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The ‘dark side’ of my reproductive choices

By Victoria Fryer 

I recently wrote about long-term solutions for preventing pregnancy, so when I found a somewhat related article on patheos.com, it piqued my interest—but the conversation was really negative and, I think, worth addressing.

Patheos is a website that comes from a Christian perspective, and the particular article—”The dark side of living ‘childfree’”—is in the ‘Catholic News’ section. Though I have never thought the Christian faith was at odds with a childfree lifestyle, the author of this article obviously does.

In it, the author writes about the dangers of all kinds of birth control, from the pill—”known as a class one carcinogen”—to IUDs and Essure coils—which may cause “organ perforation or device migration,” which is actually something I talked about in the article that I wrote.

So it’s not that I don’t think these are valid concerns. But the author goes on to call abortion “necessary for choosing childlessness.” This is where I become very concerned about the author’s perspective.

“For couples for whom a pregnancy is an unexpected and unwelcome surprise, abortion may and often does seem like the obvious and easy answer to the problem,” the author writes.

I won’t get into the politics of pro-life versus pro-choice here, because the level of controversy that it creates is unnecessary and inappropriate here. But I will venture to say that, for the vast majority of women who have made the difficult decision to abort, that decision was in no way “obvious” or “easy.”

In the end, Catholic missionary Amanda Teixeira concedes, “‘Becoming a parent is a calling, and there are probably people out there who…maybe they’re emotionally not capable of ever loving or raising a child well, and to be wise about that is prudent.’”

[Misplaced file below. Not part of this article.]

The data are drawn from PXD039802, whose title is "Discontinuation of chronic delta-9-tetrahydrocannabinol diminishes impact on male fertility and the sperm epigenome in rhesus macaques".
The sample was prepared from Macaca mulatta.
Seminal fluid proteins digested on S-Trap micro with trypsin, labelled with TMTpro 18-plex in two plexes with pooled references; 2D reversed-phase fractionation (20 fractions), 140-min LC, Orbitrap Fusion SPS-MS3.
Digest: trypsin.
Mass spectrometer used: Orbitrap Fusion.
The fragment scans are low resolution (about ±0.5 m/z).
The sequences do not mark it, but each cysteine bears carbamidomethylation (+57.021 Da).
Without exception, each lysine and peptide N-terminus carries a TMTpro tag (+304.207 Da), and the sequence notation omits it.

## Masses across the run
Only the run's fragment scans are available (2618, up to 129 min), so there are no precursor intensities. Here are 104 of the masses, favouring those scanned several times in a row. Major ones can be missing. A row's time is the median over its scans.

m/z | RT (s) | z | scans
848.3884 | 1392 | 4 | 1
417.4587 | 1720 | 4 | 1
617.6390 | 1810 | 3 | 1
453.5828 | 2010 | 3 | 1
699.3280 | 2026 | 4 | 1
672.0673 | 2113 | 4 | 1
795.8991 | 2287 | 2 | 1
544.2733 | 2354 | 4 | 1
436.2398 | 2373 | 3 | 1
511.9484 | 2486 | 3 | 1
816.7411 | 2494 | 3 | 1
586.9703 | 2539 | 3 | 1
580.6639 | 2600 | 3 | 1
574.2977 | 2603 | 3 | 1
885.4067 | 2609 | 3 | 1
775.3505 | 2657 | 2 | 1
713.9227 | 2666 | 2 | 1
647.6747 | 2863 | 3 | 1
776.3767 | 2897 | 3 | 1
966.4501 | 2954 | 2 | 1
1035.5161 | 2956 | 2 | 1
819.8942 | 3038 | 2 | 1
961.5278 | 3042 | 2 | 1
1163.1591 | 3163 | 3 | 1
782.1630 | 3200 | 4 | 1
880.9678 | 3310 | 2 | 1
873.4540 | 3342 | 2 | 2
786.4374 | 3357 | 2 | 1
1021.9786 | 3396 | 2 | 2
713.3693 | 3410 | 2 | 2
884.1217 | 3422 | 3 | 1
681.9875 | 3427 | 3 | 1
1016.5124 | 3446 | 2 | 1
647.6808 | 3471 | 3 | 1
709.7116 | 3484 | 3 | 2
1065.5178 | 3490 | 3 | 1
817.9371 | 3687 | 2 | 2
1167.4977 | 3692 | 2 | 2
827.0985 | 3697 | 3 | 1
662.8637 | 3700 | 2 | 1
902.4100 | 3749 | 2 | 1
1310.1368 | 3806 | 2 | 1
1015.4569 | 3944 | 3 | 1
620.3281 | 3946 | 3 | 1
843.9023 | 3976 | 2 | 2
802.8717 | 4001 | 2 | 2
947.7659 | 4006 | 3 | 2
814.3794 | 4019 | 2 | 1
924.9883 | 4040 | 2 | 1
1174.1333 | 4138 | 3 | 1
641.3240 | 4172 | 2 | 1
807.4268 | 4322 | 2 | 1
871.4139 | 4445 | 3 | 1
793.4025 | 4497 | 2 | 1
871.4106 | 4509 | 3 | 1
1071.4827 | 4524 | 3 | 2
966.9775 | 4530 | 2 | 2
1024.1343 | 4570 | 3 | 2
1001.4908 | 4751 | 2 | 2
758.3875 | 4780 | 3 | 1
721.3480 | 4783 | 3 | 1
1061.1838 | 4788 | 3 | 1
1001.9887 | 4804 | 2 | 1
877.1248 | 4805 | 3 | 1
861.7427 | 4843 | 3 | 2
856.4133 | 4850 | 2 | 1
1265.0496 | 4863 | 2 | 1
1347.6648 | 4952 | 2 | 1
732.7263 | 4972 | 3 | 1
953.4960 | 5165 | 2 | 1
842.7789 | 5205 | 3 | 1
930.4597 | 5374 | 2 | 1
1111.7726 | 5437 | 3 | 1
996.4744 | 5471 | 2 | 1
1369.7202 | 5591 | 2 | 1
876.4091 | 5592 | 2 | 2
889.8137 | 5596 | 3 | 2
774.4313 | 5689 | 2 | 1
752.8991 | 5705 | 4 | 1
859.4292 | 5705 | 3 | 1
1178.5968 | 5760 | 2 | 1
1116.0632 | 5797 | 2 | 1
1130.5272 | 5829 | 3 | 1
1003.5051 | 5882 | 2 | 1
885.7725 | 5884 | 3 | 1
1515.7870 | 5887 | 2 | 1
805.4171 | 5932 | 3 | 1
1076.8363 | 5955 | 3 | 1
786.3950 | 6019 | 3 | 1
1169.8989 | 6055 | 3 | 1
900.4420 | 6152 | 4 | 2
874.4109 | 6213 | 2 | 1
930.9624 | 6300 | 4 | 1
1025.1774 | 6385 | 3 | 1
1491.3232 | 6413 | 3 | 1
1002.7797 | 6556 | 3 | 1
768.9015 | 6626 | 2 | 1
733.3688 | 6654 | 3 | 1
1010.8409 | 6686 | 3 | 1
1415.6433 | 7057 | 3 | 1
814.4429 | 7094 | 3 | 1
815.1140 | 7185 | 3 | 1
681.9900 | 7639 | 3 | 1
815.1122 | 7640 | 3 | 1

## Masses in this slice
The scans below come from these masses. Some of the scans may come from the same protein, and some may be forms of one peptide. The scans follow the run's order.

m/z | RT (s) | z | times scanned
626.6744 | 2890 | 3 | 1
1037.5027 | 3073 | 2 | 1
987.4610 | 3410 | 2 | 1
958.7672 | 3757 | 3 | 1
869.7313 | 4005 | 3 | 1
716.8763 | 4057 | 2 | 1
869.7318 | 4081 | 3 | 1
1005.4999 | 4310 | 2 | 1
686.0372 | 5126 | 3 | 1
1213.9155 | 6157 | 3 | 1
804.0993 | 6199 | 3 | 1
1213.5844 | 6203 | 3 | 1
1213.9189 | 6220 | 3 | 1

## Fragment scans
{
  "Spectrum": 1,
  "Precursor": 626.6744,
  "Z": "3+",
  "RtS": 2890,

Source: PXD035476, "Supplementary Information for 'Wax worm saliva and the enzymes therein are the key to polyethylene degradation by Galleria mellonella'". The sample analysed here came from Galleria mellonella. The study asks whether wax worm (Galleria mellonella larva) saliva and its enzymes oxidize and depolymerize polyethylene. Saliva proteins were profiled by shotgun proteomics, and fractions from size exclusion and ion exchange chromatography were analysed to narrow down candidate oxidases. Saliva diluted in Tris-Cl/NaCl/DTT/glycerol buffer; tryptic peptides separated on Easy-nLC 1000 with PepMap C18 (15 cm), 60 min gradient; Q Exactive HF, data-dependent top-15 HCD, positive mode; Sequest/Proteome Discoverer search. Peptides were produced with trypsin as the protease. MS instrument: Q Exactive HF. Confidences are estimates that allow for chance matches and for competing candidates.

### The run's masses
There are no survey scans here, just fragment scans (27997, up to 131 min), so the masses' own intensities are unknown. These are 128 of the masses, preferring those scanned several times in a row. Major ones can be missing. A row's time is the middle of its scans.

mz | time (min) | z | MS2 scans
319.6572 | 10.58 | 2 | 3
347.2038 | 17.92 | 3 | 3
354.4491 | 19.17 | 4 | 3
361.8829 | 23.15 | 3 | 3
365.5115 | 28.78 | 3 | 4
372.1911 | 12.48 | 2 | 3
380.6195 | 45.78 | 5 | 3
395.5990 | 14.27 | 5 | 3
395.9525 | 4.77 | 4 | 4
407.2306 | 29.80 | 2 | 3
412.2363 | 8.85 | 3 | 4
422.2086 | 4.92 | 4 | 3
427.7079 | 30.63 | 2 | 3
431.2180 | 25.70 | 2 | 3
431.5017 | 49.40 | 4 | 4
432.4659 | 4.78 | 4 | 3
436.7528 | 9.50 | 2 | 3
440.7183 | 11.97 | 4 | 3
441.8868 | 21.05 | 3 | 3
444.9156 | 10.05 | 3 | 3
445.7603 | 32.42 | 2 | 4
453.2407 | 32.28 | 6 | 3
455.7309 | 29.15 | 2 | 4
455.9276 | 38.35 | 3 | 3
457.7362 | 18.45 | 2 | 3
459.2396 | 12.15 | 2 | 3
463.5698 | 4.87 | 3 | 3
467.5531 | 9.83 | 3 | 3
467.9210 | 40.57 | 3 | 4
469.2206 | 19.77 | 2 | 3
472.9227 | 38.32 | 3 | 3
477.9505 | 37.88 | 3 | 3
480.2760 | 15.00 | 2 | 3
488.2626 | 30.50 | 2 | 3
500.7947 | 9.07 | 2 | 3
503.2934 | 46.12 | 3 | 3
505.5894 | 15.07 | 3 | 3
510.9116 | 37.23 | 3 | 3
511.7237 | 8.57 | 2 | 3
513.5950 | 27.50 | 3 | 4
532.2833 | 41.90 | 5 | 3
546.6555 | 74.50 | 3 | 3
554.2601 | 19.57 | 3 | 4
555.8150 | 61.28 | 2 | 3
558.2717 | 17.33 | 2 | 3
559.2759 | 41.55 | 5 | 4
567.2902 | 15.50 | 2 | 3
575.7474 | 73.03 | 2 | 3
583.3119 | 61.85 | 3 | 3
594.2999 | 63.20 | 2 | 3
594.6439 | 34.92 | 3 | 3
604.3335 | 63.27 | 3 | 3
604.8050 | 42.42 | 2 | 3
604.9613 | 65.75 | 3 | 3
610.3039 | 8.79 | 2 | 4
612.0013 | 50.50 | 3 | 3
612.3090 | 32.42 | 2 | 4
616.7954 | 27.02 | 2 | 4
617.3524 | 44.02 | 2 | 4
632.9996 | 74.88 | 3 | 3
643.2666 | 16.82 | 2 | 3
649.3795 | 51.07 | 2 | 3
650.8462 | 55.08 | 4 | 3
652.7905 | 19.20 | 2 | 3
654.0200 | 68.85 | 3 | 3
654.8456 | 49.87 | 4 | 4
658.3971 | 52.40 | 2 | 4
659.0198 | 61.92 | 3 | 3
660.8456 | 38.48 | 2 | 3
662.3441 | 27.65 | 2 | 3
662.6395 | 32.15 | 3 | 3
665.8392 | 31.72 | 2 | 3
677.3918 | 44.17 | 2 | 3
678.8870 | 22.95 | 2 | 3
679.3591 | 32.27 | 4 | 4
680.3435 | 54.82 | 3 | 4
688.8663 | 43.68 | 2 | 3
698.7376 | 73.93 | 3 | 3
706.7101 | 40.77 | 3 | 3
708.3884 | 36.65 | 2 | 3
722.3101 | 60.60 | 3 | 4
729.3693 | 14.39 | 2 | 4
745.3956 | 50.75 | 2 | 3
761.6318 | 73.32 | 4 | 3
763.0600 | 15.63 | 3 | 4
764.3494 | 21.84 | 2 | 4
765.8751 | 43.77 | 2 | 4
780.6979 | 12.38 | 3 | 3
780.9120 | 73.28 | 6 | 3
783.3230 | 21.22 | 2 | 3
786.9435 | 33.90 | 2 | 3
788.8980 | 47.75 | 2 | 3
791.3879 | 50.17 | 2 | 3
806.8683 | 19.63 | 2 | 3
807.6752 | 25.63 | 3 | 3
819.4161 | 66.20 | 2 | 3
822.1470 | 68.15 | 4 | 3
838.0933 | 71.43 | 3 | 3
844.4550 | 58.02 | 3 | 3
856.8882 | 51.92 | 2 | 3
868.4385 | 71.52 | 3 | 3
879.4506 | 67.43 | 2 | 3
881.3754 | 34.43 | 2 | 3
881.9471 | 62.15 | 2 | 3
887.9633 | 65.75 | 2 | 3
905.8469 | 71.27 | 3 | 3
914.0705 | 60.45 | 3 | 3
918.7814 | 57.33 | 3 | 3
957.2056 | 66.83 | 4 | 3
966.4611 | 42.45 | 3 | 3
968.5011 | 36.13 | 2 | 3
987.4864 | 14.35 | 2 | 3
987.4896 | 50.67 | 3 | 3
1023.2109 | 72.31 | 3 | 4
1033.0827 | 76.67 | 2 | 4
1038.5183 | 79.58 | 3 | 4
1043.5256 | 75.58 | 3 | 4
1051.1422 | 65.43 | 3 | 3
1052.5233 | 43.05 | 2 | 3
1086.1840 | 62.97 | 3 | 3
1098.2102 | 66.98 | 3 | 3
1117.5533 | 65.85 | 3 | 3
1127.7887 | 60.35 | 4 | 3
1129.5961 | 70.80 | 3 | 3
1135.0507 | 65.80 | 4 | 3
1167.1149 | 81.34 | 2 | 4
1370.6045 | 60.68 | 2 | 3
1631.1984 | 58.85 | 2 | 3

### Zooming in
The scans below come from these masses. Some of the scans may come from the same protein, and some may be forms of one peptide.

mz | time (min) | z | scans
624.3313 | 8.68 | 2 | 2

I’m sure Ms. Teixeira means well, but I cannot think of a more insulting way to address women—and men—who choose to live a childfree life. It harkens back to a statement I hear often when I tell people I am childfree: “Well, parenthood isn’t for everyone.”

While that’s true, I often hear it with an attitudinal tinge of “Parenthood is hard work, and not everyone is cut out for it.” Again, I find this attitude nothing short of insulting to men and women who, so very often, devote their lives to other great causes and to making impacts in other ways.

I recognize that parenthood is hard work. I also recognize the difficulties women have in preventing pregnancy when they want to remain childfree. But the kind of denigration of women in particular that I found in this article is, I think, unfortunate. I hope that, in the future, we can all move toward a more accepting attitude of one another, despite our very personal reproductive choices.

Victoria Fryer is a 31-year-old writer and content strategist. She lives in Pennsylvania with her husband and two pit bulls. You can find her on Twitter @extoria.

Childless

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